Figures compiled by federal labor officials show that of the 29,148 on-the-job injuries and 3l fatalities reported by D.C. employers during 1978, a full two-thirds of them, 19,526 required simple medical treatment and no time lost from work.

But in more than 8,400 comp cases last year, some form of wage-loss compensation was awarded.

Julius Miller, a Labor Department claims review judge, bristles at suggestions that the system is riddled with fraud. "My philosophy is that a man should be ablt to take care of himself and his family. They never called it an employer's comp law. It's workers' comp."

However, employers - at least those in the District - argue that injured workes have gained too much of an upper hand. Only in D.C., they argue would a Metro bus driver have the courage to suggest that his psoriasis was aggravated by driving over bumpy streets.

Metrohs comp record in perhaps the worst in the city. Operating under a self-insurance system for its 6,000 transit workers, Metro's comp bill has risen from $1.3 million in 1973-74 to more than $6 million this year.

Metro assistant counsel John Swanson, said a recent study of 441 comp claims, more than 300 involved bus drivers and more than half of the injuries resulted from seat collapse or adjustment, turning the steering wheel, running over potholes or adjusting the mirror.

"When he can sit home and collect two-thirds of his average weekly wage - tax free- that's more than his take-home pay anyway," said Swanson. "You remove the economic motivation to go back to work."

The question of whether the seven-year spurt in insurance premium increases is driving businesses out of the city, as business leaders claim, is perhaps the most difficult to answer.

Board of Trade officials acknowledge that they cannot support their contention with concrete figures, but, they add, workers' comp is one of the most often complained about costs of doing business in Washington.

One businessman who says his company is leaving town - mostly because of comp costs - is Ernest F. Slater, secretary-treasurer of Washington Stair and Ornamental Iron Works Inc.

Washington Stair has been in the 2000 block of Fifth Street NE just off Rhode Island Avenue for more than 20 years. When Slater joined the firm in 1958, there were 35 men in the shop, now there are 15.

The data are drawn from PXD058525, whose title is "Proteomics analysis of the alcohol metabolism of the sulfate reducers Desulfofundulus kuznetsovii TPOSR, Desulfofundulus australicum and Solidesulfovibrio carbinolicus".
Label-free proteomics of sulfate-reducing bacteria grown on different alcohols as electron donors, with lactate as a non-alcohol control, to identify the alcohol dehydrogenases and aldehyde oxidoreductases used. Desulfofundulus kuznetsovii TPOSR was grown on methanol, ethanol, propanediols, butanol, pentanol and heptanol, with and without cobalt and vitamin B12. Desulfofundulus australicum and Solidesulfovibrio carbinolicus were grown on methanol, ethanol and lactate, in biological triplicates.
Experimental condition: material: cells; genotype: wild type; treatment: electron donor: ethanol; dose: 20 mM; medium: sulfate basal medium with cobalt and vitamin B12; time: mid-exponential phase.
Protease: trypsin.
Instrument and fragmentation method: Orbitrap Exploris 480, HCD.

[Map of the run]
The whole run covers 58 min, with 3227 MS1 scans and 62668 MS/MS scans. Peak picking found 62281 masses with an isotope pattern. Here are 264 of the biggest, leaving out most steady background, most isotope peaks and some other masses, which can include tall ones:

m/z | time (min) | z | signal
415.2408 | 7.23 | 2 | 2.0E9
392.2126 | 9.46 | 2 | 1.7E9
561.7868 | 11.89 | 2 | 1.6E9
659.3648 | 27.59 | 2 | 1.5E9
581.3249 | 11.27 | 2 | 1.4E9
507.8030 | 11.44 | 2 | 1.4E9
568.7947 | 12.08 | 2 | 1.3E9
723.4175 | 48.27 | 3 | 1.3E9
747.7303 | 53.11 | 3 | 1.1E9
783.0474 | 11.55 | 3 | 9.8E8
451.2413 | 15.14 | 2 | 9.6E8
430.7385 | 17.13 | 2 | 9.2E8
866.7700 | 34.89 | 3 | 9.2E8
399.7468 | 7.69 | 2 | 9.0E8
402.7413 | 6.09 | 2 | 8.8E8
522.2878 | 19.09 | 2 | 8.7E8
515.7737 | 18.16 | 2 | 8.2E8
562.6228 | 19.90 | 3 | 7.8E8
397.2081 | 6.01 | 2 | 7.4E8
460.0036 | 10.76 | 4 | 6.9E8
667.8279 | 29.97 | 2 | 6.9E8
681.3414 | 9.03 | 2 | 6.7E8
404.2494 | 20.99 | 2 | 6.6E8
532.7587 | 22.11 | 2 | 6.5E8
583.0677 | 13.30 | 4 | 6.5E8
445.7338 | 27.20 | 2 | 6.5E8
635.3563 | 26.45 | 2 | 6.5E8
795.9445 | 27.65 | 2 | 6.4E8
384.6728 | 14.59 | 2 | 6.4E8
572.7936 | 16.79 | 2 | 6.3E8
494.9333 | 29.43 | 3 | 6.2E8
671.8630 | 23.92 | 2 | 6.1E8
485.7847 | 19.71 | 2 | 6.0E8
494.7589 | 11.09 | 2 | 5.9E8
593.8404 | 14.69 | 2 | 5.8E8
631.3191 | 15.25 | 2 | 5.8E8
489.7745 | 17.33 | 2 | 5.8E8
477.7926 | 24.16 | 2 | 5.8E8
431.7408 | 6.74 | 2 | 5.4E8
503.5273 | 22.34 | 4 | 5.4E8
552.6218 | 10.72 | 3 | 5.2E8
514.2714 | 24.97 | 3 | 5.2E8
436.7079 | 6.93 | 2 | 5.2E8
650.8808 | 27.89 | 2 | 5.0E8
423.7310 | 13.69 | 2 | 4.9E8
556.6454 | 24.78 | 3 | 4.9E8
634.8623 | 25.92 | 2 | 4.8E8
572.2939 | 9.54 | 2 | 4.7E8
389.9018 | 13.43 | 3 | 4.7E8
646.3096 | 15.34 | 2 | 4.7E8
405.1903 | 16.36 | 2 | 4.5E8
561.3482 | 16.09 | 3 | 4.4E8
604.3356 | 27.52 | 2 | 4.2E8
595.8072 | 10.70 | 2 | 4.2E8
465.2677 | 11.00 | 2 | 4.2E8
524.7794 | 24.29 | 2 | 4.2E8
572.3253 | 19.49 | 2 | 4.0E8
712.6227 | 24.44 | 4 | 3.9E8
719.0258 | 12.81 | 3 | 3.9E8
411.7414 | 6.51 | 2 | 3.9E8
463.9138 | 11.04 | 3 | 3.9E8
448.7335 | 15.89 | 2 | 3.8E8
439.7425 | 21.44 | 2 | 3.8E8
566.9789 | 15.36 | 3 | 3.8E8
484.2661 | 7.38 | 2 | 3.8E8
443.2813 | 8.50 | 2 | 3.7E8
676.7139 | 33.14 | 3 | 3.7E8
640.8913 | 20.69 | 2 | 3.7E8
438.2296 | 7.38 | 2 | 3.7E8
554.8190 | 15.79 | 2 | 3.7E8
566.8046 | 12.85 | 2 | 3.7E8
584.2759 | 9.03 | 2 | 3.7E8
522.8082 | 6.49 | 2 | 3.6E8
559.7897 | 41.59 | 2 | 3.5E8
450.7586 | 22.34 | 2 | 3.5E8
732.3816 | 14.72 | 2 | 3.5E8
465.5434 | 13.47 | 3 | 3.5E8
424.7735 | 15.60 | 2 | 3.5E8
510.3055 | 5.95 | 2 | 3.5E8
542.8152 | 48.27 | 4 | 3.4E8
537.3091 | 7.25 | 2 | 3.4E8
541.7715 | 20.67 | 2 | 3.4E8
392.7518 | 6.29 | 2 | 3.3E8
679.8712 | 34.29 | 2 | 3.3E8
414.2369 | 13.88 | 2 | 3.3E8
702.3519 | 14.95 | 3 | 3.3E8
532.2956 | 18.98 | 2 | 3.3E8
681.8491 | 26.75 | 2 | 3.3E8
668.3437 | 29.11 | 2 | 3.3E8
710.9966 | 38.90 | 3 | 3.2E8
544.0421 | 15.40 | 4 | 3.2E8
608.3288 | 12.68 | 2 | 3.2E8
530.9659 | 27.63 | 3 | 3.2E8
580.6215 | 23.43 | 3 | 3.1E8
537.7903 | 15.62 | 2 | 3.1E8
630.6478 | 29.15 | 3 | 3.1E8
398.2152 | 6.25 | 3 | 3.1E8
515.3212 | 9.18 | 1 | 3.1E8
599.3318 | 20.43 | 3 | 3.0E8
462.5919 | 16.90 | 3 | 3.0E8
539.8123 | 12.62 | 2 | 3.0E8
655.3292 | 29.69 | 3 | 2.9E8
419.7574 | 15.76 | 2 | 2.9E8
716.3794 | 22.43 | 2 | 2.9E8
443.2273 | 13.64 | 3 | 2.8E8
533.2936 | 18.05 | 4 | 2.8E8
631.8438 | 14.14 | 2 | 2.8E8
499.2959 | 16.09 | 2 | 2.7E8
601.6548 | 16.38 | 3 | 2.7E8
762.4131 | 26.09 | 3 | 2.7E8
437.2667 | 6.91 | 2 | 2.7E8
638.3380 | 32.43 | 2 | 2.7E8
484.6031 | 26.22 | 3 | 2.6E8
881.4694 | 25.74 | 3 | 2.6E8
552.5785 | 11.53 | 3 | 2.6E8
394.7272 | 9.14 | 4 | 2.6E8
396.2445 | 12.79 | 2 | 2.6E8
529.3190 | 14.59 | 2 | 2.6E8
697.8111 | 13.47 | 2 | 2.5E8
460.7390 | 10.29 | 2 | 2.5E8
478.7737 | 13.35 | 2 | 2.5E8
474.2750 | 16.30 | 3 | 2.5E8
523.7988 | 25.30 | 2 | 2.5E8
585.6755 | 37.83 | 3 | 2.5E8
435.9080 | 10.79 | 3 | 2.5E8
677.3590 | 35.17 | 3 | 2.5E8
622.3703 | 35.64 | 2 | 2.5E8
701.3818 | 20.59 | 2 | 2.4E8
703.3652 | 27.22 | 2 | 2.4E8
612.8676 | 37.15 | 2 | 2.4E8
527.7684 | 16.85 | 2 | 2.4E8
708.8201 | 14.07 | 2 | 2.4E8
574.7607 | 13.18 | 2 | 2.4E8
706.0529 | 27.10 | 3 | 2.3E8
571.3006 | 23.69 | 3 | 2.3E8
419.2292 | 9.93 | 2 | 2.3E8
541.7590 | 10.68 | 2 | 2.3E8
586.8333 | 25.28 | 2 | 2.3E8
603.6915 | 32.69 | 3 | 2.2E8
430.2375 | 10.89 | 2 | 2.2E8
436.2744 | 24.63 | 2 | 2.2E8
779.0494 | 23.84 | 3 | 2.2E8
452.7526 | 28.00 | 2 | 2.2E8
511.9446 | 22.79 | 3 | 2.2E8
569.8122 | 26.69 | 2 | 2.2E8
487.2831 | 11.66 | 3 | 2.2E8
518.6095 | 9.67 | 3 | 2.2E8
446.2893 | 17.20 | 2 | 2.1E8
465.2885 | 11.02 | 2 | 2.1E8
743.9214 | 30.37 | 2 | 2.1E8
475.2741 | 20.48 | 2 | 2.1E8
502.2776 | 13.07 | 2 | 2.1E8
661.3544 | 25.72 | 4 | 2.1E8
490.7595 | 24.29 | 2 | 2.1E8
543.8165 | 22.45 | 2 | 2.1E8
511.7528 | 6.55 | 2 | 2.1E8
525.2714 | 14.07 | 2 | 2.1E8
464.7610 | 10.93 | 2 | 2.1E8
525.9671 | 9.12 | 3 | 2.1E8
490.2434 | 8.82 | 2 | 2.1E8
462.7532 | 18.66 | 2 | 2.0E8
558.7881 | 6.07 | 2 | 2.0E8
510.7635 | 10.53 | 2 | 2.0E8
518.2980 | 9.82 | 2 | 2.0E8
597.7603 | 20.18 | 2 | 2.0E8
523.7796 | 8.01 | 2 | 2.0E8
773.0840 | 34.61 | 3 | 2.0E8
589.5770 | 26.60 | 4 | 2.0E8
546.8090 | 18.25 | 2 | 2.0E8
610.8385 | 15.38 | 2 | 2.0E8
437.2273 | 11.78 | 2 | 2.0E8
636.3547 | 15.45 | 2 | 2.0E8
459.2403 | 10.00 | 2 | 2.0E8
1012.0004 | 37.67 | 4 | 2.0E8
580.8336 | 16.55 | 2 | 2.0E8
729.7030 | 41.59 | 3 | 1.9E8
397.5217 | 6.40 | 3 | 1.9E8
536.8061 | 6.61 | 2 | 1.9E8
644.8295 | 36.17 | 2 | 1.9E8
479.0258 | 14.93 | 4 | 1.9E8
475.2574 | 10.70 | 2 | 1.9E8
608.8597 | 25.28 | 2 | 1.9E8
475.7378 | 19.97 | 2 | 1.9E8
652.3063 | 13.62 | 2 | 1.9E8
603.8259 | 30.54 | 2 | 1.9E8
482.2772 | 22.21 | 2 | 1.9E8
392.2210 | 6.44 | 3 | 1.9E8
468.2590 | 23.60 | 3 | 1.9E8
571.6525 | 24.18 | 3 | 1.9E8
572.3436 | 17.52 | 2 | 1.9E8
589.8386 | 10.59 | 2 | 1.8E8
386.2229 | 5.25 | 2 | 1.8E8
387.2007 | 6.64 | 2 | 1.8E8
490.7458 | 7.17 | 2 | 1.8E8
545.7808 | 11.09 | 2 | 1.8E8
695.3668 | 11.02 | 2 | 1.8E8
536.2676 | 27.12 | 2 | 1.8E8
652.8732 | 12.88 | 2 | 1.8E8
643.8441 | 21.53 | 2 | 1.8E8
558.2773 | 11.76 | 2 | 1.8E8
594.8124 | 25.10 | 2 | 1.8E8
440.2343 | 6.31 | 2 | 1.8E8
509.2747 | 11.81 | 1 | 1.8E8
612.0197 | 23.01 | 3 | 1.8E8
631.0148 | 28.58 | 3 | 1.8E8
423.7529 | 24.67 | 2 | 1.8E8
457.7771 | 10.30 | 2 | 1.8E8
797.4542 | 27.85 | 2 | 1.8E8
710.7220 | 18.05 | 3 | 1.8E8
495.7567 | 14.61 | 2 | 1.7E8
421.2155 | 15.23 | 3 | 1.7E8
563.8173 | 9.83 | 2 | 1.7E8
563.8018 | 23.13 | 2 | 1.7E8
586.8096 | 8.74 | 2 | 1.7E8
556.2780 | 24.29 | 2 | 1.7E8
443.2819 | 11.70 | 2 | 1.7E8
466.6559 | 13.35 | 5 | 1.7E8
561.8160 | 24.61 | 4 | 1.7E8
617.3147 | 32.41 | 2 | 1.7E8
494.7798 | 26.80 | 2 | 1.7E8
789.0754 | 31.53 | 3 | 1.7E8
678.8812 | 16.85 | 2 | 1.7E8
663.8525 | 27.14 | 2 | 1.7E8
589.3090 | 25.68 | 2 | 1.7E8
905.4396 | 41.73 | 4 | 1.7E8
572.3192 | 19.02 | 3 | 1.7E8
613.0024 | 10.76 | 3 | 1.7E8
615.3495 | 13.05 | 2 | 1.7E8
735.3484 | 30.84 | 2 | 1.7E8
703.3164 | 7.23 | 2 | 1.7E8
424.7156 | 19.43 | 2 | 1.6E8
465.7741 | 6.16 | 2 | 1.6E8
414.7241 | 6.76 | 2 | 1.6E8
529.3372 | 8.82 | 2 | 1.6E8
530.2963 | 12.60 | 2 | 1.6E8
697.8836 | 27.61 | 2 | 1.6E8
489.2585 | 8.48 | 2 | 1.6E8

The reason is simple, says Slater: insurance rates for his employes represent more than 20 percent of his payroll compared with 6.5 percent in Maryland and 5.9 percent in Virginia.

"I'll tell you what we've done," said Slater, a swarthy man with a deep-lined face and metal frame glasses. "Since 1973, we no longer make it a labor-intensive job. If we can buy materials already made or cut by someone outside D.C., we'll do that and we've retrenched by subcontracting everything we can."

The mathematics of comp is plain to Slater. A typical bid his company might submit in competition with Virginia and Maryland firms would be roughly equivalent in materials cost, salaries and on-site construction costs.

But on a $1 million project, Slater calculated that his bid - assuming equal profits and overhead among the bidders - would be $44,000 higher than the Maryland firm's and $49,000 higher than the Virginia firm's - due almost exclusively to the D.C. workers' comp rates.

The comp system had made an acknowledged cynic out of Slater. "Maybe I'm cold about it," he said in describing how he dispatched an insurance man to obtain a favorable death certificate following a heart attack that struck one of Washington Stair's workers.

"Before the body was cool," said Slater, he had documented that the man died of hardening of the arteries, a ruling that would help the company's case that the death was not work-related. If it was not, Slater's insurance carrier would not have to pay and Slater's policy premiums would not increase as they always do when accidents increase.

As it was, the heart attack was ruled work-related and so, Slater said, "We still got stuck with it." CAPTION: Graph 1, Workers' Compensation Maximum Benefits in D.C., Source: U.S. Labor Dept. The Washington Post; Graph 2, The Difference in Insurance Rates (Based on $100 of payroll), The Washington Post; Picture, Ernest F. Slater says his company is leaving town because of workers' comp costs. By Gerald Martineau - The Washington Post